“At a time when there is a great deal of despair and ‘eco-anxiety’ concerning the state of the planet, it was inspiring to see young people coming together as active citizens to envision a different future,” said Philip Kelly, interim dean of EUC. “Connecting schools and environmentally-focused organizations for thoughtful discussions through events like Change Your World is an important role for the Faculty of Environmental & Urban Change in our wider community.”

Pictured, left to right: keynote speaker Joanne Huy, EUC Interim Dean Philip Kelly, keynote speaker Alicia Richins. Photo by Daniel Horawski.

Students began the day by hearing from the conference’s keynote speakers, beginning with Interim Dean Kelly and ending with alumna Alicia Richins, director of strategy and governance for youth sustainability leadership organization Leading Change Canada and creator of multimedia platform the Climateverse.

Richins challenged the audience to consider their passions when choosing what change they should focus on and encouraged them to boldly share ideas, work collaboratively and never give up on their goals to make positive change.

“This annual event is all about showcasing ways youth can lead the change we need in our communities and around the world,” said Lily Piccone, strategic enrolment and communications officer at EUC and Change Your World conference co-ordinator. “Through inspiring keynote speakers, like our very own YU alumni Alicia and Joanne, and our community partners, the students can see local citizens that have turned their passion into a profession and are making positive change for people and the planet”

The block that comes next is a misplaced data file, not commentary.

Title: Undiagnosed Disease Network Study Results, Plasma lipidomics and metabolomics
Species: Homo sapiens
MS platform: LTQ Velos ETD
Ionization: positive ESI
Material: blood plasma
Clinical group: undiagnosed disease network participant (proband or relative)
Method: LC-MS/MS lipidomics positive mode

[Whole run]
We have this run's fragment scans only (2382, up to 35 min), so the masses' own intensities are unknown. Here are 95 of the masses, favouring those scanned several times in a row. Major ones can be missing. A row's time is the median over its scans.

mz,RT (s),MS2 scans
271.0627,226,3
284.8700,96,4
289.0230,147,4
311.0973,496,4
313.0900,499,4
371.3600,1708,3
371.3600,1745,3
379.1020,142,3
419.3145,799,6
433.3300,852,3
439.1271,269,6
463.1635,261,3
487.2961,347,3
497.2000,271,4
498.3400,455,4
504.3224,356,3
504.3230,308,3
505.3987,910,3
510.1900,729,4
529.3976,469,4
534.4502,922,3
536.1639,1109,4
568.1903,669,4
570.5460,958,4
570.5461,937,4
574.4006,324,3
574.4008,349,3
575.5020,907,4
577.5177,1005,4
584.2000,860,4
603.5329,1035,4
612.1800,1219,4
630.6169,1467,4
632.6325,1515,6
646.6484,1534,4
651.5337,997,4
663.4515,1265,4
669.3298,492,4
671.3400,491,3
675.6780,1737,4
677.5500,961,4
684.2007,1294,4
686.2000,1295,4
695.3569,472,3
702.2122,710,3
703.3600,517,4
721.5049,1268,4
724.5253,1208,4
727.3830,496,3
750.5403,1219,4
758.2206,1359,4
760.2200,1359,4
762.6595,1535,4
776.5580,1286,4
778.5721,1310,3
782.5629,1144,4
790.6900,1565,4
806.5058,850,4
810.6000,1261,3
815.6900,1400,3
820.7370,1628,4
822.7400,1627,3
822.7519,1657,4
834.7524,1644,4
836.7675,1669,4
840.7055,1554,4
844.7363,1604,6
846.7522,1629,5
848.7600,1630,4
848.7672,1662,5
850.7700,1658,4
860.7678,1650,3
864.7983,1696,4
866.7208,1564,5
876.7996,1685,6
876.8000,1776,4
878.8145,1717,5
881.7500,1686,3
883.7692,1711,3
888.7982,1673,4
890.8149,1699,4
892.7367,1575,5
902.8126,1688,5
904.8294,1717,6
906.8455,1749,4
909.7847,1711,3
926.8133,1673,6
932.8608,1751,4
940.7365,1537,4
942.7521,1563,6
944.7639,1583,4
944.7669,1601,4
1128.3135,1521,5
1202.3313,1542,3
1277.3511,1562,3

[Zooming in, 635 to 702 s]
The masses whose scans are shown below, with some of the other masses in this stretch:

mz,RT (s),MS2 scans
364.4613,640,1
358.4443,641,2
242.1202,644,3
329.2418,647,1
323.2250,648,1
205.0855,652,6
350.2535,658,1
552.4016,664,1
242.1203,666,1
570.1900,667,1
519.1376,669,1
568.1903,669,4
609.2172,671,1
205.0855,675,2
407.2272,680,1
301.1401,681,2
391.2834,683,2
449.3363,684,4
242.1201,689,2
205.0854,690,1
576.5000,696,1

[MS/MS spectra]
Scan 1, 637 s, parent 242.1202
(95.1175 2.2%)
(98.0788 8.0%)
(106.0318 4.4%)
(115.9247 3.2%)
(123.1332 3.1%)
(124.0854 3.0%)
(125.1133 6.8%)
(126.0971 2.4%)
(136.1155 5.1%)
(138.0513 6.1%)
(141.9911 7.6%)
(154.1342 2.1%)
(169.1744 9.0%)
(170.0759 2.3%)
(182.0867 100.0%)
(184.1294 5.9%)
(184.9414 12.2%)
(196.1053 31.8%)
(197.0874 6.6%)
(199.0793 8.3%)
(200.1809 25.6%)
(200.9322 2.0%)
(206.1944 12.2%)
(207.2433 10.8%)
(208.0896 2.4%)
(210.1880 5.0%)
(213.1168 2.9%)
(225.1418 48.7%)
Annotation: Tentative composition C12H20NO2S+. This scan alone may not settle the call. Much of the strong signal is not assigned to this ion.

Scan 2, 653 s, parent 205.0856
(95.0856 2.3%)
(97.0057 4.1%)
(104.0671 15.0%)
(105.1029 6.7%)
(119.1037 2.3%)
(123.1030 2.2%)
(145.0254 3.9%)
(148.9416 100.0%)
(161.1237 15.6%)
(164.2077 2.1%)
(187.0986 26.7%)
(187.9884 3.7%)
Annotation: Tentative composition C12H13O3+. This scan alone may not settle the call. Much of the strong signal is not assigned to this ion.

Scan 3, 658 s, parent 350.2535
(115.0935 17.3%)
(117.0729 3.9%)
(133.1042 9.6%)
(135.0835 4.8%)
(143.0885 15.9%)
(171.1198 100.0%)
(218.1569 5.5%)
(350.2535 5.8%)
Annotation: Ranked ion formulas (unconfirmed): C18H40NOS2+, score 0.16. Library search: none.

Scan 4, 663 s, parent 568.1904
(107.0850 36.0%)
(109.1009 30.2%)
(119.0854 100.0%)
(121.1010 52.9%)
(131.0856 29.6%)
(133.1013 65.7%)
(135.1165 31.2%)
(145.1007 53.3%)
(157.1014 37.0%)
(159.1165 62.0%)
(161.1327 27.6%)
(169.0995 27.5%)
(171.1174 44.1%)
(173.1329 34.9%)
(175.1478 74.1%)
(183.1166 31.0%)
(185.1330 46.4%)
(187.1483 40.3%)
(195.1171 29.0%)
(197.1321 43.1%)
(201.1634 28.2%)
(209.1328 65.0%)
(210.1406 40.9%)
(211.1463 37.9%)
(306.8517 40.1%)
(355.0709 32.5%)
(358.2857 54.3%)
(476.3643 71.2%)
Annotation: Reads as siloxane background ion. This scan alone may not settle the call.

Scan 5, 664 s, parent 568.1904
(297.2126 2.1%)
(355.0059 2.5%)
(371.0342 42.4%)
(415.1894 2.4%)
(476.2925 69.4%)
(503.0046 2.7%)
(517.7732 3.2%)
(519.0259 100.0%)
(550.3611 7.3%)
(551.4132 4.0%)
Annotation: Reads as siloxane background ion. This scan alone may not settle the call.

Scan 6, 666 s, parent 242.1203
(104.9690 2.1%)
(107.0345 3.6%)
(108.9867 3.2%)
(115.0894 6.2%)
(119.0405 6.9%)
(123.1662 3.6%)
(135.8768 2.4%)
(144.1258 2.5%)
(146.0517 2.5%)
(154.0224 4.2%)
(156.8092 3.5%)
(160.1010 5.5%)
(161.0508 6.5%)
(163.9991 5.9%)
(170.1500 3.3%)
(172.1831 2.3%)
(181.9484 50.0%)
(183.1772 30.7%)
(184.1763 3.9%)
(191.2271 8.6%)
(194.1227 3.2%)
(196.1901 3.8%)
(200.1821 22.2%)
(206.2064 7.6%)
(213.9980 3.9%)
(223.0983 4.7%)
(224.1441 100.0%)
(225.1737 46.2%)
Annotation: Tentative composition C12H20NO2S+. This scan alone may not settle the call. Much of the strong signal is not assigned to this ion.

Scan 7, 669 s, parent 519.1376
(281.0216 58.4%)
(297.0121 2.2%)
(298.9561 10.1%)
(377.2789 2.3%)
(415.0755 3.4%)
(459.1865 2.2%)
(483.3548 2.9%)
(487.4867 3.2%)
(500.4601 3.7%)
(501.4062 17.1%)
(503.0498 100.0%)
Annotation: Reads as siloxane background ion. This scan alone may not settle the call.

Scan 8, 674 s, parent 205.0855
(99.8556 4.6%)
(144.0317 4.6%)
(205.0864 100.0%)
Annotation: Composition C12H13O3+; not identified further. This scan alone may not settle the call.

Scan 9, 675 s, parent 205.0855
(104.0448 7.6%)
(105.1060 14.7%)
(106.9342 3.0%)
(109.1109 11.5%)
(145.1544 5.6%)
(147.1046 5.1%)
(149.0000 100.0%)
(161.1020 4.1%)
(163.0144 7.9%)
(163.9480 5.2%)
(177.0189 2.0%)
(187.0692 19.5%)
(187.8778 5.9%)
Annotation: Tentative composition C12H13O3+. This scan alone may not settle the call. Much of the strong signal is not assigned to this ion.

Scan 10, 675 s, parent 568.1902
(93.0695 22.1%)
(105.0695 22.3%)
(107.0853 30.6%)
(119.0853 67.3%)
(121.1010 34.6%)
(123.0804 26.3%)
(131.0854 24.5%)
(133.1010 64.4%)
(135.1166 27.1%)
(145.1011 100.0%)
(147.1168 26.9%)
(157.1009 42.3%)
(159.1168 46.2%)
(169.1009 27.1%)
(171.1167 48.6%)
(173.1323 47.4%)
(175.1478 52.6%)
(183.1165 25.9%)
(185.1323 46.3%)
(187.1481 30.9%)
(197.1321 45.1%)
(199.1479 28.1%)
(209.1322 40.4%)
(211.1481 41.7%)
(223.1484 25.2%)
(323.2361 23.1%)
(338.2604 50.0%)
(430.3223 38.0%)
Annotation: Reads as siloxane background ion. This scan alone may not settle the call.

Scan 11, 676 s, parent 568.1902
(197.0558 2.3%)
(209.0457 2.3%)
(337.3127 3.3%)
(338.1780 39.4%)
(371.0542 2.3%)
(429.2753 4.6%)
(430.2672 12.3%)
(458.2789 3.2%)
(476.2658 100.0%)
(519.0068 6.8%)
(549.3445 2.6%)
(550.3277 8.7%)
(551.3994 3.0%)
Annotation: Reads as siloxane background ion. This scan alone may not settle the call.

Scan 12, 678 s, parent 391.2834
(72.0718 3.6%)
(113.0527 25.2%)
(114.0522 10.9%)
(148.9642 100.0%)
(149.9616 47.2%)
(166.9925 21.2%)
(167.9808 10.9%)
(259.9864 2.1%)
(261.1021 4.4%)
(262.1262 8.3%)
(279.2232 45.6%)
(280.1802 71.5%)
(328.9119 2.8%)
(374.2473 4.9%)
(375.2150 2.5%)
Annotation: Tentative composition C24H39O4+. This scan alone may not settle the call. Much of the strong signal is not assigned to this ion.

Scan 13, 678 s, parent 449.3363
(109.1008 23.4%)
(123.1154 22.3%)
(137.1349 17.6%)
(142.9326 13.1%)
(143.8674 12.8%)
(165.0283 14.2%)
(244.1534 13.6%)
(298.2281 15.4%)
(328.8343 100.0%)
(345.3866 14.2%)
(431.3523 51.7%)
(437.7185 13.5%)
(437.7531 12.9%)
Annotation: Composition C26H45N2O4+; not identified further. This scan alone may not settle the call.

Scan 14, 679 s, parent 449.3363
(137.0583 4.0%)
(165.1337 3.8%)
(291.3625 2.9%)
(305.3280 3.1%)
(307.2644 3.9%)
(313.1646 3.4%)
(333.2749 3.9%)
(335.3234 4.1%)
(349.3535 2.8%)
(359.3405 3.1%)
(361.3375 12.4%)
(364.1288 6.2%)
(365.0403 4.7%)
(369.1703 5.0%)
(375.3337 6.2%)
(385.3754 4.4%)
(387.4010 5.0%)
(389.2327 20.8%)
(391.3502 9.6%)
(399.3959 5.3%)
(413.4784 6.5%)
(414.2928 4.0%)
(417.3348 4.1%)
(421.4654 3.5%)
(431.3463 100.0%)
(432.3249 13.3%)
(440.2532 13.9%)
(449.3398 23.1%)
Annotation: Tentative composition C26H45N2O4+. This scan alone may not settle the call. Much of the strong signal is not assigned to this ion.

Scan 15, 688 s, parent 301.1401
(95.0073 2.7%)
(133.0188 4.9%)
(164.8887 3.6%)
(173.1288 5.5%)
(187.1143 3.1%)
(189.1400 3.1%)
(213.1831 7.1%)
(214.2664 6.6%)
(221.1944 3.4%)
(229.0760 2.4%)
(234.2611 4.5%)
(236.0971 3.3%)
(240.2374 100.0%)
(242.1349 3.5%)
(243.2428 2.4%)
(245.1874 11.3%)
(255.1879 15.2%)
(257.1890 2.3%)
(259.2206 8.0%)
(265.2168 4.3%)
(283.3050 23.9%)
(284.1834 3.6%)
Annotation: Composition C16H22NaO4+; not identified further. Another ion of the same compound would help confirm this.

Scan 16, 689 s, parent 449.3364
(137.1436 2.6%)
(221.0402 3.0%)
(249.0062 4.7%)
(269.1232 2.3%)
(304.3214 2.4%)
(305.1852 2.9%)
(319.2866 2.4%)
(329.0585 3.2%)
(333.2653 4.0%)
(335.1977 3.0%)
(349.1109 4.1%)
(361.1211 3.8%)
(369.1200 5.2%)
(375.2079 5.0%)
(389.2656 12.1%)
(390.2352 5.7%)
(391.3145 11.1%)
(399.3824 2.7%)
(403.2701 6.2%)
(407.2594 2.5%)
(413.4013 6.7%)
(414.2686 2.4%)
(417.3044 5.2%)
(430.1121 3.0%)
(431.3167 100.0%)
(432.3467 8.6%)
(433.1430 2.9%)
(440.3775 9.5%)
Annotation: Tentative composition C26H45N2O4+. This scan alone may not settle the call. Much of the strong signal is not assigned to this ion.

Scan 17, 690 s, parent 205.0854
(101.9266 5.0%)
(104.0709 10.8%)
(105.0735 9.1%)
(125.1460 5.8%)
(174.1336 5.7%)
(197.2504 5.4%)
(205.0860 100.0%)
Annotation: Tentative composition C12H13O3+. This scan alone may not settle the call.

Toronto-based singer-songwriter and climate activist Brighid Fry performed at the 2024 Change Your World conference.

The students were then able to let their interests guide them by choosing two breakout sessions to participate in from a variety of offerings, including: a workshop on how to build resiliency in the face of anxiety about the future; a giant, immersive board game about power, peace and the planet; hands-on time with wind turbine models and solar panels; a tree identification walk; talks on green infrastructure, climate futurism, the importance of wetlands; and much more.

Following their lunch break, participants were treated to a special guest performance by Toronto-based singer-songwriter and climate activist Brighid Fry, recognized as one of the Top 25 under 25 by non-profit organization the Starfish Canada for her work on sustainability in the music industry. Students wrapped up their day of immersive learning with another workshop and enjoyed one final keynote address by community engagement professional and York alumna Joanne Huy, who shared her passion for transforming lives and communities through learning experiences and making local change in the York University and Jane-and-Finch communities.

Watch the video recap of the day’s events below:

For more information about the annual conference, visit the Change Your World website.